The Supreme Court on Wednesday restrained the West Bengal government – on a plea by Tata Motors – from returning Nano car factory land in Singur to original owners.
“We direct the state government not to hand over or return land to farmers concerned until further order passed by the Calcutta high court,” a vacation bench, headed by justice P Sathasivam, said.
Making it clear that it was an interim arrangement and should not be construed as the court’s opinion on the case, the apex court asked the high court to decide on the Tata petition, challenging the Singur Land Rehabilitation and Development Act, 2011 within a month.
The high court earlier refused to give any interim relief to Tata Motors, which had shifted out the Nano plant to Sanand in Gujarat in October 2008, following violent protests by farmers over acquisition of farmland.
The Act was notified on June 20 under the Trinamool Congress-led state government for reclaiming the 997.17 acres of farmland allotted to Tata Motors by the previous Left Front government in 2006.
Chief minister Mamata Banerjee had promised to return land to those who did not accept cheques for their land before the assembly elections. Her newly elected government announced it would return 400 acres to farmers and use the rest for industrial projects.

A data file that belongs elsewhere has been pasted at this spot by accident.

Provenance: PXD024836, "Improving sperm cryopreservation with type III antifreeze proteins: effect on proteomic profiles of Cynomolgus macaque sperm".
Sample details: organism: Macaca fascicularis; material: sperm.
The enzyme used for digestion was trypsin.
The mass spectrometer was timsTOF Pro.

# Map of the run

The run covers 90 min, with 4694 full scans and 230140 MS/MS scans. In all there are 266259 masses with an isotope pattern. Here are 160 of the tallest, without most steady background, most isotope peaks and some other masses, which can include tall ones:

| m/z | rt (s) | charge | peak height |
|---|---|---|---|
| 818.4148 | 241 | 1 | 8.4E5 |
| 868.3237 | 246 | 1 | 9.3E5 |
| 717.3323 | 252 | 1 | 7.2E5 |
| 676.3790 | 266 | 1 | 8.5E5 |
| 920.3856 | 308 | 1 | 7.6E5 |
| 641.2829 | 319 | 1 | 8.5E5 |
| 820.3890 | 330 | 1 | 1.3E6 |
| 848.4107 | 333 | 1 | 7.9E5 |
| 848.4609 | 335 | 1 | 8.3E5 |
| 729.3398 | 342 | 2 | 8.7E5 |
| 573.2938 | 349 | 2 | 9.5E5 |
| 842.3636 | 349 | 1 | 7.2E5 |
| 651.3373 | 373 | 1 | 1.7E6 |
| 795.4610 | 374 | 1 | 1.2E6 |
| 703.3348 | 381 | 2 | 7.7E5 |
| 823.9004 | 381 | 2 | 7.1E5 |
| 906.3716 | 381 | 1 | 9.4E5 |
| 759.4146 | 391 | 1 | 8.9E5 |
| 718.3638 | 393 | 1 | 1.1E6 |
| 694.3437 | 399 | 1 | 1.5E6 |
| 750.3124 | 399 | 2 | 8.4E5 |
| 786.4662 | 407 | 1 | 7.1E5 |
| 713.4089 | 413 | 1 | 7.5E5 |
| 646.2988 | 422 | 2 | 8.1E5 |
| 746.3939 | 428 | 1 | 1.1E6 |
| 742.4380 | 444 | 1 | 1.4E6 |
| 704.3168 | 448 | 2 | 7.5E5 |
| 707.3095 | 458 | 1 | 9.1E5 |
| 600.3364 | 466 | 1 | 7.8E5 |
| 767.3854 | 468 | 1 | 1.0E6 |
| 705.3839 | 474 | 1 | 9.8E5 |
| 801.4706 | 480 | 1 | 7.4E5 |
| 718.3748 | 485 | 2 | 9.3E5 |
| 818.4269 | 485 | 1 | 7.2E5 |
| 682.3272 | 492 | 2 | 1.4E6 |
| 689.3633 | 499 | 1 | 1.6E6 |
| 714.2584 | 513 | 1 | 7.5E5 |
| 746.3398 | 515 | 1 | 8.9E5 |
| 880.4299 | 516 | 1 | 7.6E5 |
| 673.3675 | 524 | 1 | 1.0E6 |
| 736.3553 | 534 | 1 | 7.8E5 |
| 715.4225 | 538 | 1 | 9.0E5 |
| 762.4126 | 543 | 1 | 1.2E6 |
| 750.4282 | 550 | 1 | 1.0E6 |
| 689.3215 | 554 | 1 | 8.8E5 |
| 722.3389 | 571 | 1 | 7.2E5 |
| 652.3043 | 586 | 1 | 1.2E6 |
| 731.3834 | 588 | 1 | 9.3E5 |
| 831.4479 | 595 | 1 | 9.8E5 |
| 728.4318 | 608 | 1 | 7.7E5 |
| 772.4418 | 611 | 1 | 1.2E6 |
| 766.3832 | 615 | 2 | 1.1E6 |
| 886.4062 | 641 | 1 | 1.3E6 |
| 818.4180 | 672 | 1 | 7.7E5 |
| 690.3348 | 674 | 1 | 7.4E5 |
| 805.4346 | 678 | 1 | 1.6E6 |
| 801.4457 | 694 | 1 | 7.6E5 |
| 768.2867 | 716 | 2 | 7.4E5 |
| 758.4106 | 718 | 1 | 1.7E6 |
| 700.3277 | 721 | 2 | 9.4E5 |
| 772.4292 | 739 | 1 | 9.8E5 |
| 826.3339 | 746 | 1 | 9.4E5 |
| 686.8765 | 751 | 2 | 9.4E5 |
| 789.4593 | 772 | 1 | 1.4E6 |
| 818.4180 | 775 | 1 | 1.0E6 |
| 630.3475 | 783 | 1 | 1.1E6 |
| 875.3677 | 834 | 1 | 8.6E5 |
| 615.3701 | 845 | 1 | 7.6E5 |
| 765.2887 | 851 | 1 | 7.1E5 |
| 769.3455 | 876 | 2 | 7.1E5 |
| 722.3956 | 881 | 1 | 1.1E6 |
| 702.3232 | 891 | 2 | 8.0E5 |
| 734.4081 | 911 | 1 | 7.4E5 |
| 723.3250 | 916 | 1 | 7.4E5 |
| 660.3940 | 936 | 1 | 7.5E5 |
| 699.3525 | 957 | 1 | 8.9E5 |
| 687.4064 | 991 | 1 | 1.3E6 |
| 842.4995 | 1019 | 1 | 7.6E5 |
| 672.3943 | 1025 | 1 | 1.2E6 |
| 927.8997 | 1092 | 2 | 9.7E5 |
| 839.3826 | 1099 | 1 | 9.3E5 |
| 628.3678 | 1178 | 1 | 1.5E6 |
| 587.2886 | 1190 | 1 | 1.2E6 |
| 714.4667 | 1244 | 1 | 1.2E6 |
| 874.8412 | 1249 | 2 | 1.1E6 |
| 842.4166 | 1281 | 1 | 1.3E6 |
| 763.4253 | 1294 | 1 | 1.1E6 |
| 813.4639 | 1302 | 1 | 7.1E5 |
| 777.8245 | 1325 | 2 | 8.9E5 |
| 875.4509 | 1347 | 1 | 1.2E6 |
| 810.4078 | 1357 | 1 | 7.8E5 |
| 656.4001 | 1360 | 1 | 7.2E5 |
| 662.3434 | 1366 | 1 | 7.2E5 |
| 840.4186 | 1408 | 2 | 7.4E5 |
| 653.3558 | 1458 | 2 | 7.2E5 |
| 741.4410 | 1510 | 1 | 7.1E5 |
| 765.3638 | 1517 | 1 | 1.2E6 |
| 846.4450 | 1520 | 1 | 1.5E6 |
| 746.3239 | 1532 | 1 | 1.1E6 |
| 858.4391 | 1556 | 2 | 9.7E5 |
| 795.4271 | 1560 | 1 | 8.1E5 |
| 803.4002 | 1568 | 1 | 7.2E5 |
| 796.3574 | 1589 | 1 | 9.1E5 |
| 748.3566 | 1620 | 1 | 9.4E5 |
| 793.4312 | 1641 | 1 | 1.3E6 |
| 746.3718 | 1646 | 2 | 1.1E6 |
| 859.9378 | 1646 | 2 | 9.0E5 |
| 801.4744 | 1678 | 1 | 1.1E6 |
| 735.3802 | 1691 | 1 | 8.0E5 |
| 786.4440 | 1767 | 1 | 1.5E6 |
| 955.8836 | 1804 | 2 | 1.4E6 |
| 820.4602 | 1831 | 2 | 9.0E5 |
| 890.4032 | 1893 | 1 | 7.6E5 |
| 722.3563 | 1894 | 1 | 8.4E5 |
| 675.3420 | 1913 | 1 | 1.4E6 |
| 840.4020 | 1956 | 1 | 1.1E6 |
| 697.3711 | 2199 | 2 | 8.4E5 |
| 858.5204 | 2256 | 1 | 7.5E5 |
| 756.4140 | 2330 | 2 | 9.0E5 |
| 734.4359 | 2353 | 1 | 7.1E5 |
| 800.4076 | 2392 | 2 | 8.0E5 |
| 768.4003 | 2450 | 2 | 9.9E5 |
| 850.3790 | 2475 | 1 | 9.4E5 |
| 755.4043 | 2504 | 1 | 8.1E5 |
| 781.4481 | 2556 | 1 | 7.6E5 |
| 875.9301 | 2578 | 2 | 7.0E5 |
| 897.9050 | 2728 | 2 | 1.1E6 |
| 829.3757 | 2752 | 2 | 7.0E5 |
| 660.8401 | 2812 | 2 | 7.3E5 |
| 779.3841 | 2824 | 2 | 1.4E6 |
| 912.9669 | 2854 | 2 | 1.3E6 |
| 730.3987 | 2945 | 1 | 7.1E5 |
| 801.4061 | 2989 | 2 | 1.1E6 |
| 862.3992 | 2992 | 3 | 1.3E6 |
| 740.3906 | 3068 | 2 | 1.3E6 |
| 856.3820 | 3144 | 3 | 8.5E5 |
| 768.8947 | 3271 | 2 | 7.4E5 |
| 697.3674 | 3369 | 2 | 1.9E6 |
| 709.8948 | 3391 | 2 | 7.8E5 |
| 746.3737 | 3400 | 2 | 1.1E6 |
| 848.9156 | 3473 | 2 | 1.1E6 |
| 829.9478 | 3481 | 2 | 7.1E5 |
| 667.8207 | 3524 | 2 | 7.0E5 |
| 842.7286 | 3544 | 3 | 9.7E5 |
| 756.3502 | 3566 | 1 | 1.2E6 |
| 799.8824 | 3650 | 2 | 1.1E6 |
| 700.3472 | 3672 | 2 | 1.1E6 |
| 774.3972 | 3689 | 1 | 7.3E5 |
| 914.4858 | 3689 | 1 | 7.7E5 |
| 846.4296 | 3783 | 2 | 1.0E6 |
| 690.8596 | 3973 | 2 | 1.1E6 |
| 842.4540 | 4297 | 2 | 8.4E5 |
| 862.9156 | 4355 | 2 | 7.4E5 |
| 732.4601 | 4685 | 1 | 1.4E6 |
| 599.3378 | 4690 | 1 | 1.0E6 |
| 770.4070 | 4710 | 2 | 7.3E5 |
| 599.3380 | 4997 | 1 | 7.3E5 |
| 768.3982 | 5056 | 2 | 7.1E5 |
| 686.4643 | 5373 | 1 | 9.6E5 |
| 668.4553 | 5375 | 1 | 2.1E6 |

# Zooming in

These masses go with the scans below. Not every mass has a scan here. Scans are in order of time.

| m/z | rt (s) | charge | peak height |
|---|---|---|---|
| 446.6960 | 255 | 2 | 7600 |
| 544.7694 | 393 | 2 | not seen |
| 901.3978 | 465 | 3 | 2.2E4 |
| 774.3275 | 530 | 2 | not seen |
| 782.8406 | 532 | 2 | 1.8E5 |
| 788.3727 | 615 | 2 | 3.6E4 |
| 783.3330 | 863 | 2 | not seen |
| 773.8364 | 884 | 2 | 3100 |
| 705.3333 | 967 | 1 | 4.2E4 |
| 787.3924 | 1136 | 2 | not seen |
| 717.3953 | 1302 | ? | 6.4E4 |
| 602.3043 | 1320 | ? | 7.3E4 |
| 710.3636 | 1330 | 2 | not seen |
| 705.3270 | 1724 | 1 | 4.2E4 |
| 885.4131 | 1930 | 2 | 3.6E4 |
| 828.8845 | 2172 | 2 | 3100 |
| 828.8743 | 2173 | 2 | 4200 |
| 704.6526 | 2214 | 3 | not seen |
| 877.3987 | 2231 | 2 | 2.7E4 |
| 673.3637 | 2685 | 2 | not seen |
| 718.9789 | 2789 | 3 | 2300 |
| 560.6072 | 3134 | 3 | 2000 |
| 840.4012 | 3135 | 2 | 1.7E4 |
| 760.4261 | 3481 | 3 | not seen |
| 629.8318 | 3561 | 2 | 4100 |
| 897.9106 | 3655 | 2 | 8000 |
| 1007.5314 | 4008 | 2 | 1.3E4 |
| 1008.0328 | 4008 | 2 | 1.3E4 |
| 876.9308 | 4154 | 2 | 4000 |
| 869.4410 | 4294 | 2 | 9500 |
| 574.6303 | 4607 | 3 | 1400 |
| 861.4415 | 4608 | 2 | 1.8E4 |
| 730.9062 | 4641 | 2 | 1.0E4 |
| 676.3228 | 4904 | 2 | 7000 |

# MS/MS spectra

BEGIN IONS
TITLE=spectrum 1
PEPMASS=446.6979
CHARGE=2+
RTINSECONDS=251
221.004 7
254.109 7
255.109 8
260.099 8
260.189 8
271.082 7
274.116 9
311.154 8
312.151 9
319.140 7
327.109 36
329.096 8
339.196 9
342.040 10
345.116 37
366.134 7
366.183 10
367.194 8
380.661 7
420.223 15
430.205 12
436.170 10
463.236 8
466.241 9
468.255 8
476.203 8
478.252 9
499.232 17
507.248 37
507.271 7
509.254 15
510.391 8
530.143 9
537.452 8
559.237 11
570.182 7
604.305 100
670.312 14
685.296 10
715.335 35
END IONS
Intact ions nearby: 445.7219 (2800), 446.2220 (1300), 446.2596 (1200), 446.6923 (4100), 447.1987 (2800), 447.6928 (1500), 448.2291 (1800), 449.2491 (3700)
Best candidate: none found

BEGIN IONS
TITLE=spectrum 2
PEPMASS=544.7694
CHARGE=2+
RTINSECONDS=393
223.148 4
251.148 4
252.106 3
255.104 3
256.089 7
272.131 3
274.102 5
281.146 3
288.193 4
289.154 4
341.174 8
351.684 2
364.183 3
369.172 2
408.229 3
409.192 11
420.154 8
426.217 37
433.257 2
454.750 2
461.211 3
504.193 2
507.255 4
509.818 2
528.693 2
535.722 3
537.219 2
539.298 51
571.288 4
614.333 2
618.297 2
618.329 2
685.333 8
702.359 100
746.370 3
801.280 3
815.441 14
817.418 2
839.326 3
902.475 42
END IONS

Banerjee put up a brave front on Wednesday, welcoming the SC order. She said the apex court rejected the company’s appeal for cancelling the Act.
She said, “Tata Motors’ contention was that all preliminary activities at Singur, including the process of land survey, be stopped. Even that has been rejected by the Supreme Court.”
But the court order replaced celebration by anxiety at Singur, as the farmers had been shown “their’ plots inside the Nano site on Tuesday and believed they would get possession in a day.
Nabakumar Koley, 35, who lost .33 acres for the project, said, “When our land was snatched, the court ruled against us. But now when the Tata Motors’ land is being taken back for returning to us, a court order is creating obstructions. Why do such things happen to the poor only?”
But some farmers who had willingly parted with their land for the project welcomed the apex court order. Dwarik Ghosh, a willing land loser, said, “Why should they get land acquired for industry? The Supreme Court was right to have stepped in.”